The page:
Some people think Alfa Romeo isn’t sold in the GCC. But it is, and has been for decades now. They just seem to keep a low profile, even lower than Saab or Opel. But all that is set to change, as the global game of musical-chairs means that Fiat now owns Chrysler, and since Fiat already owns Alfa Romeo, Chrysler’s Middle East office will help support Alfa Romeo in our region. Which brings us to the day-long media event for the Alfa Romeo Giulietta and the Alfa Romeo MiTo that we took for a drive across the UAE, flanked by Chrysler, Ram and Jeep support vehicles in a spectacle of pretty machinery.
The Alfa Romeo Giulietta is an indirect replacement for the 147 hatchback. Like most Alfas, it offers uniquely attractive styling, certainly more so than pricier competitors from Audi and BMW. Inside, the cabin is equally quirky, with certain controls placed where no one else places them, and certain gauges that are labelled in Italian on purpose! Cabin materials are made up of enough soft-touch trim and padded areas in all the right places, although hard-plastic areas are also within reach, like the big shiny panel along the dash, as well as all below-the-waist mouldings, the latter being normal for this class of premium cars. The top model gets a motorised flip-up computer on top of the dash with integrated controls on the centre console, but the lower model gets a simpler dealer-installed touchscreen.
The front space is good, while the rear is a bit limited on both legroom and headroom, though most will still fit. The boot is decent, but the cup-holders are tiny.
The Giulietta, whose underpinnings also served as a template for the upcoming Dodge Dart, is motivated by a direct-injection 1.4-litre turbocharged 4-cylinder, good for 170 hp and between 230 Nm and 250 Nm of torque, depending on the driving mode. The “MultiAir” engine is mated to a new 6-speed “TCT” dual-clutch transmission that Alfa Romeo seems particularly proud of, as it offers slightly quicker acceleration than a manual gearbox due to its quicker shifts, but also offers a fair bit better fuel economy as well.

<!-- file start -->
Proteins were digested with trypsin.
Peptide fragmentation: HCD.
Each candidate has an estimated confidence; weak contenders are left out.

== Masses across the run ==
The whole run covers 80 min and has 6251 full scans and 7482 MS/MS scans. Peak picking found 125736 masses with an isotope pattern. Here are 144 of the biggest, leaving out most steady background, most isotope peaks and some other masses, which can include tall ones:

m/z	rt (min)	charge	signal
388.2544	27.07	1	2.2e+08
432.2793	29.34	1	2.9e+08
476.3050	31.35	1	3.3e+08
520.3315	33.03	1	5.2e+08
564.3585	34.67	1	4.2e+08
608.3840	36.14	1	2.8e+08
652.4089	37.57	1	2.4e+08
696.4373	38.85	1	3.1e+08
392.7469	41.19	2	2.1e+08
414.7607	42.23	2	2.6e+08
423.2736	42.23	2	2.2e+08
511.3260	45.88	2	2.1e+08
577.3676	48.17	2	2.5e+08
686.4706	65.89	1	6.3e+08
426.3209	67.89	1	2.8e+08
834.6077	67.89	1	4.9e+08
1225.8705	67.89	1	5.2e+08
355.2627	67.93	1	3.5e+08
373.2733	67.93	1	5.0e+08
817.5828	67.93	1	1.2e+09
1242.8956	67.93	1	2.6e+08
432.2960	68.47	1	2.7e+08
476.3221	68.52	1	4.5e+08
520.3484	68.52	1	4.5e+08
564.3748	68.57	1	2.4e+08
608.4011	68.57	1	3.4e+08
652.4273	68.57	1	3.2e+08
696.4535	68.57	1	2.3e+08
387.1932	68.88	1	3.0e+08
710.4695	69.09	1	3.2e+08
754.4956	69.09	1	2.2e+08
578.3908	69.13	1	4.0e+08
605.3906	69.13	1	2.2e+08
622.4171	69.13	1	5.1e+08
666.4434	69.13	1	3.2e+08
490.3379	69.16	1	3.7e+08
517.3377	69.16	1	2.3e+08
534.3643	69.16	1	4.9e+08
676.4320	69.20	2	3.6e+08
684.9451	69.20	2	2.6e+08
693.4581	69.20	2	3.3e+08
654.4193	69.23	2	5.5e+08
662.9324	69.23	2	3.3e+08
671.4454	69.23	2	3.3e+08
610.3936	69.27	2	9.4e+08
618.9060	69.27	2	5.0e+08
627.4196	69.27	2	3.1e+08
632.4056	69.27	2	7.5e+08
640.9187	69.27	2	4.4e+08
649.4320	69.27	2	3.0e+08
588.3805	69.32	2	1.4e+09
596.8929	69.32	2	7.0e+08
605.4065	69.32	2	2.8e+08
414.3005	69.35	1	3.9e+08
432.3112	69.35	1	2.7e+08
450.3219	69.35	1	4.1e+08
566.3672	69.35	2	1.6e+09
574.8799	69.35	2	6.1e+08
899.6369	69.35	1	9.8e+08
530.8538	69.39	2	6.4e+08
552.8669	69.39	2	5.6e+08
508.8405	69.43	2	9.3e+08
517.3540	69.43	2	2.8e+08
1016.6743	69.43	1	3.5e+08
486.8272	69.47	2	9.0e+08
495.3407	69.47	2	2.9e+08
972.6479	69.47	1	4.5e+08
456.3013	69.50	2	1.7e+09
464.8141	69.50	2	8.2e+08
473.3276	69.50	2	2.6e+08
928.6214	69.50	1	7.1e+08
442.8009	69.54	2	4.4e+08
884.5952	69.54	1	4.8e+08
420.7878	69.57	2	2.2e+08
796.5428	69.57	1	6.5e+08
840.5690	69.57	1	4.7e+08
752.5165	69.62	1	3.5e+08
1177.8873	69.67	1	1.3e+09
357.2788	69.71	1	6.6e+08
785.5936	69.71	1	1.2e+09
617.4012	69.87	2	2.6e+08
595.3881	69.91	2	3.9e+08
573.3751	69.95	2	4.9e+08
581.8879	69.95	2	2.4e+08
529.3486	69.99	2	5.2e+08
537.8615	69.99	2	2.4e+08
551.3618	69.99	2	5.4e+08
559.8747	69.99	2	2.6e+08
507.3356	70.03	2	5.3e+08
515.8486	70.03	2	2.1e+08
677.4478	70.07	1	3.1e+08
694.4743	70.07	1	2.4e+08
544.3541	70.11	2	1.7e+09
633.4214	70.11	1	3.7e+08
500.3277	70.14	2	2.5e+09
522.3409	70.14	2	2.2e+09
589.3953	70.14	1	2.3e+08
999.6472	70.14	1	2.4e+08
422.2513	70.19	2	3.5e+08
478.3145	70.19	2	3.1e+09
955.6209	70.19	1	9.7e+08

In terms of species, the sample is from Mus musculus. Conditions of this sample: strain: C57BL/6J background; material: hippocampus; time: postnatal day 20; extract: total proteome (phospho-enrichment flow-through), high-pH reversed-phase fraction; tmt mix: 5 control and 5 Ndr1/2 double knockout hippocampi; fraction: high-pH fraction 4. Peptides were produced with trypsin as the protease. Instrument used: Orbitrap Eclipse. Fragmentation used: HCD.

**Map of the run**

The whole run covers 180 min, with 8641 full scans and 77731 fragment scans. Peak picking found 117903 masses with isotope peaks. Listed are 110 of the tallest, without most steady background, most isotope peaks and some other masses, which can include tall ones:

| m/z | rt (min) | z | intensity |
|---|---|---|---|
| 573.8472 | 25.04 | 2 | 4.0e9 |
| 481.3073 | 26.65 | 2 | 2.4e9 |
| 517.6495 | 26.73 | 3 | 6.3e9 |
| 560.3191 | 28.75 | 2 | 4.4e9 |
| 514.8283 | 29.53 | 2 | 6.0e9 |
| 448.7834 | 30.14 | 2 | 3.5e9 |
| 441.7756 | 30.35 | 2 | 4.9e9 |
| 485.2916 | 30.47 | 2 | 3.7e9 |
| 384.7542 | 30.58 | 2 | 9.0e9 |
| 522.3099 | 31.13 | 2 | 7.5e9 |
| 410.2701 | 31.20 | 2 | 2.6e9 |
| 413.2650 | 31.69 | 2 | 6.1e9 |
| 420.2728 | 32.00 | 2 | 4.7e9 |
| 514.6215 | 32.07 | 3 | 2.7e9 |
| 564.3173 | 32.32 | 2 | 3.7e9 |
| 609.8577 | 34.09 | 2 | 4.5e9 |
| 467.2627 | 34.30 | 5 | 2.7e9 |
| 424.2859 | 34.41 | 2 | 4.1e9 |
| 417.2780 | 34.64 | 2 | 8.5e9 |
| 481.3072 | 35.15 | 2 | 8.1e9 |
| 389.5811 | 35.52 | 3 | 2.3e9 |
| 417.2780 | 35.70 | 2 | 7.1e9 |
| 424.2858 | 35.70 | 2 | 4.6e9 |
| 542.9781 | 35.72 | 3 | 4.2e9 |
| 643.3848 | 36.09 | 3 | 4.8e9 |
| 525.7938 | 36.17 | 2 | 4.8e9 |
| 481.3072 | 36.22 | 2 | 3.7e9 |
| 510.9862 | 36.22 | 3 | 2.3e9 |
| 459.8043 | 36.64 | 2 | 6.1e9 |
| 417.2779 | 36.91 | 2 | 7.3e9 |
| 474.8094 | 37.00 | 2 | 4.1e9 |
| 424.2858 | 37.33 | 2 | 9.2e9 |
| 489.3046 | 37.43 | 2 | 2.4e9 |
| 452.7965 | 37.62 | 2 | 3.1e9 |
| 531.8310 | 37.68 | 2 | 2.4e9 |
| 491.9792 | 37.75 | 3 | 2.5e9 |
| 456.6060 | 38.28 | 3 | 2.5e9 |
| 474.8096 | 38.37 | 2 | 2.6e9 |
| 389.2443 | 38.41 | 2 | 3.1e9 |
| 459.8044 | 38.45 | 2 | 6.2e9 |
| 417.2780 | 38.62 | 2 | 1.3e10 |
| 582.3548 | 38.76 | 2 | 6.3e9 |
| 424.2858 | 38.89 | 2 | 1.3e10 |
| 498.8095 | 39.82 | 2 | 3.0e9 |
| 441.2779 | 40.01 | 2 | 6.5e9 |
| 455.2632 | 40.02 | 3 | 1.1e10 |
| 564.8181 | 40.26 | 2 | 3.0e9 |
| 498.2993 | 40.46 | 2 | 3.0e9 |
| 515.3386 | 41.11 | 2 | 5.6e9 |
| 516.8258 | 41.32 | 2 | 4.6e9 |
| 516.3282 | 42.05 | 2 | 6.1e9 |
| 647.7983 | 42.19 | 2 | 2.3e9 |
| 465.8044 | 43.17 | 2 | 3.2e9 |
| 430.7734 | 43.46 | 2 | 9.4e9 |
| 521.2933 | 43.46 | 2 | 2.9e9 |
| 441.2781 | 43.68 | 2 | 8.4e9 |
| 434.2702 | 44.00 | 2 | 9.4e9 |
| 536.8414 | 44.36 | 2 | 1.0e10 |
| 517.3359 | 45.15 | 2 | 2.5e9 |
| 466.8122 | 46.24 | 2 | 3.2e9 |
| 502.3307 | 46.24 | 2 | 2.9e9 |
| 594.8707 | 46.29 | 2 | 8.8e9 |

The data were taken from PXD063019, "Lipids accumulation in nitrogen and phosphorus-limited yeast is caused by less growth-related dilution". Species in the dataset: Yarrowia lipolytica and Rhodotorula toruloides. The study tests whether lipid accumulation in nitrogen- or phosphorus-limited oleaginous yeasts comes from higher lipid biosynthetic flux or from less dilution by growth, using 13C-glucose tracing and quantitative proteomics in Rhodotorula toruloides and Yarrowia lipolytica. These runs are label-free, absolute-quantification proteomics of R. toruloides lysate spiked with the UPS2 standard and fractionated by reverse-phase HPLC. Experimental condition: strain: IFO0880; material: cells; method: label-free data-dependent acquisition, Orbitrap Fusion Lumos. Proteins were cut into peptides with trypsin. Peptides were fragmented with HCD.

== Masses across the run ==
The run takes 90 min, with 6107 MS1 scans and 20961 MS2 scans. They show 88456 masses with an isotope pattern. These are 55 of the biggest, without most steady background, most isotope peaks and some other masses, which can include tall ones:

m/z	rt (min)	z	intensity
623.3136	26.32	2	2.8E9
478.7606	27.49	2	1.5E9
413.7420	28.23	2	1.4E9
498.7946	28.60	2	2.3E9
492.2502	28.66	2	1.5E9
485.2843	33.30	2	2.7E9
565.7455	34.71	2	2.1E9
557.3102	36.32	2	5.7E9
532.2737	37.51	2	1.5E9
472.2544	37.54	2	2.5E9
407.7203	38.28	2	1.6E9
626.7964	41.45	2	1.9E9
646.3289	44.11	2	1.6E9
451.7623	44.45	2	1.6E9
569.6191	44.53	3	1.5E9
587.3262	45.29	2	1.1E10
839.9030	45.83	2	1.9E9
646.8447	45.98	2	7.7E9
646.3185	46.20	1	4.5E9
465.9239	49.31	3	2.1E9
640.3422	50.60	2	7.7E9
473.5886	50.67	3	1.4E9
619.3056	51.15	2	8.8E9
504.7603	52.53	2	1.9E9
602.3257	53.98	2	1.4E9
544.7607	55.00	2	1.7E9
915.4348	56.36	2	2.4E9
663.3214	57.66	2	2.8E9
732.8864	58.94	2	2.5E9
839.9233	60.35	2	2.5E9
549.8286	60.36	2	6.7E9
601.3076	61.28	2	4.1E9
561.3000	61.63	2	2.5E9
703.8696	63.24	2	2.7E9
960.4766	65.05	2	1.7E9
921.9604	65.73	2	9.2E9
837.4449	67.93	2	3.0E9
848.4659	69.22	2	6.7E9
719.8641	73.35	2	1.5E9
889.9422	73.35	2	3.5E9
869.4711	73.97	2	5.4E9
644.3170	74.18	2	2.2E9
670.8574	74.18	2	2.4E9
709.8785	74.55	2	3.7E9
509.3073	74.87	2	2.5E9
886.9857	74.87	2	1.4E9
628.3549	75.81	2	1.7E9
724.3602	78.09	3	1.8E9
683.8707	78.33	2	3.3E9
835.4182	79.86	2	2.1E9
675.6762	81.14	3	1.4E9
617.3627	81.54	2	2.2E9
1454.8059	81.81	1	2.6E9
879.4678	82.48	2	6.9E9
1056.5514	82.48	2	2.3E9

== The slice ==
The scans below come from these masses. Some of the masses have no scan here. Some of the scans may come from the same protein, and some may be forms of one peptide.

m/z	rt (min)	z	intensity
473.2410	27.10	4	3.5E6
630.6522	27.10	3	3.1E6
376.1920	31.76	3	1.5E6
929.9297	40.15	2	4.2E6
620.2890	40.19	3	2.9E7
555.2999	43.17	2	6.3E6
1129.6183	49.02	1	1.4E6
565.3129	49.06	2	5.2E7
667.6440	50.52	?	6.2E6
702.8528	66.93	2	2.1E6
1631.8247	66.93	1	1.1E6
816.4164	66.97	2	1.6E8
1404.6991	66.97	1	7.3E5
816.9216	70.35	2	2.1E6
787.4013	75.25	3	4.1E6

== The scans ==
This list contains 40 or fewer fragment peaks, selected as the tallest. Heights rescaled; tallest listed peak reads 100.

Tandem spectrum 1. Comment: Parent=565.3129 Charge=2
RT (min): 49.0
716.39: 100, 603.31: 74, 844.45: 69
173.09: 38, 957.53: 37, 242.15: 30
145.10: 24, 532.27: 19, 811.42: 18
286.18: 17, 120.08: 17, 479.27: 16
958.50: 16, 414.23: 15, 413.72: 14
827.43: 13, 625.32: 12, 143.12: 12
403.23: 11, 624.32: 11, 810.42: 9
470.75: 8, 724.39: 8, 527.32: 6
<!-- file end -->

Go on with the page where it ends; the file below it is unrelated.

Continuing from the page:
The engine doesn’t turn the Giulietta into a hot hatch, but it is strong enough to haul a full load of passengers without struggling at least. The gearbox, in tiptronic mode, offers instantaneous downshifts, while taking a split-second responding to upshifts. There are selectable driving modes, ranging from “all-weather” to “dynamic”, the last one essentially being a sport mode that noticeably sharpens up the throttle response and makes the transmission hold gears longer, while apparently also overboosting the turbo and modifying the “Electronic Q2” differential settings.
The Giulietta rides firmly but compliantly on its 16-inch alloys, no harsher than a typical BMW. It feels slightly bumpier with the optional 18-inch alloys, but not by much. We didn’t push it too hard, but whatever we did throw at it was handled with commendable grip and limited body roll. The steering offers limited feel however, and we hated the overly-light brake pedal feel, not helped by the fact that both the pedals are too close together.
Switching to the little one, the Alfa Romeo MiTo is the company’s entry-level premium sub-compact, available only in 3-door hatchback form. The cutesy-styled car is a cheaper rival to the Mini Cooper, but it feels more substantial, especially from the inside.
There’s definitely more space inside than its rival, with somewhat-useable back seats. There’s a lot of hard plastics, but also some patches of soft-touch padding as well, on the dash and doors. The boot is deep, if not particularly long.
The engine here is another “MultiAir” unit, a 1.4-litre turbocharged 4-cylinder making 135 hp, with 190 Nm of torque, which can be bumped up to 206 Nm in “dynamic” mode. Indeed, the MiTo has selectable driving modes, a “TCT” dual-clutch gearbox and auto start-stop fuel-saving functionality, just like the Giulietta. It might be down on power, but it does not feel a whole lot slower than its bigger brother, on account of its lighter weight.
In fact, the MiTo feels a bit more chuckable, with its tight suspension tuning, small wheelbase and relatively-wide tyres straddling its oversized 18-inch alloys. Interestingly, the cheaper MiTo has adjustable suspension that can be altered by the “DNA” driving-mode selector, while the Giulietta does not, apparently to compensate for the MiTo’s lack of independent rear suspension. The little one does ride fairly decently, better than the Mini Cooper at least. Interior quietness is just above-average, just like in the Giulietta, so don’t expect Lexus-grade levels of serenity from these Alfas.
Our first taste of Alfa Romeo basically confirmed some of our preconceptions. Highly-capable front-wheel-drive platforms wrapped in attractive styling, these Italian cars are fun to drive on the right roads, although the engine performance and control feedback left us wanting more from a brand that has ties with Ferrari. Maybe we were expecting out-of-the-box surprises when what they’re really trying to do now is appeal to a larger audience beyond Alfistis. Some extended wheel-time is on the cards soon, as we intend to crack the Alfa DNA further.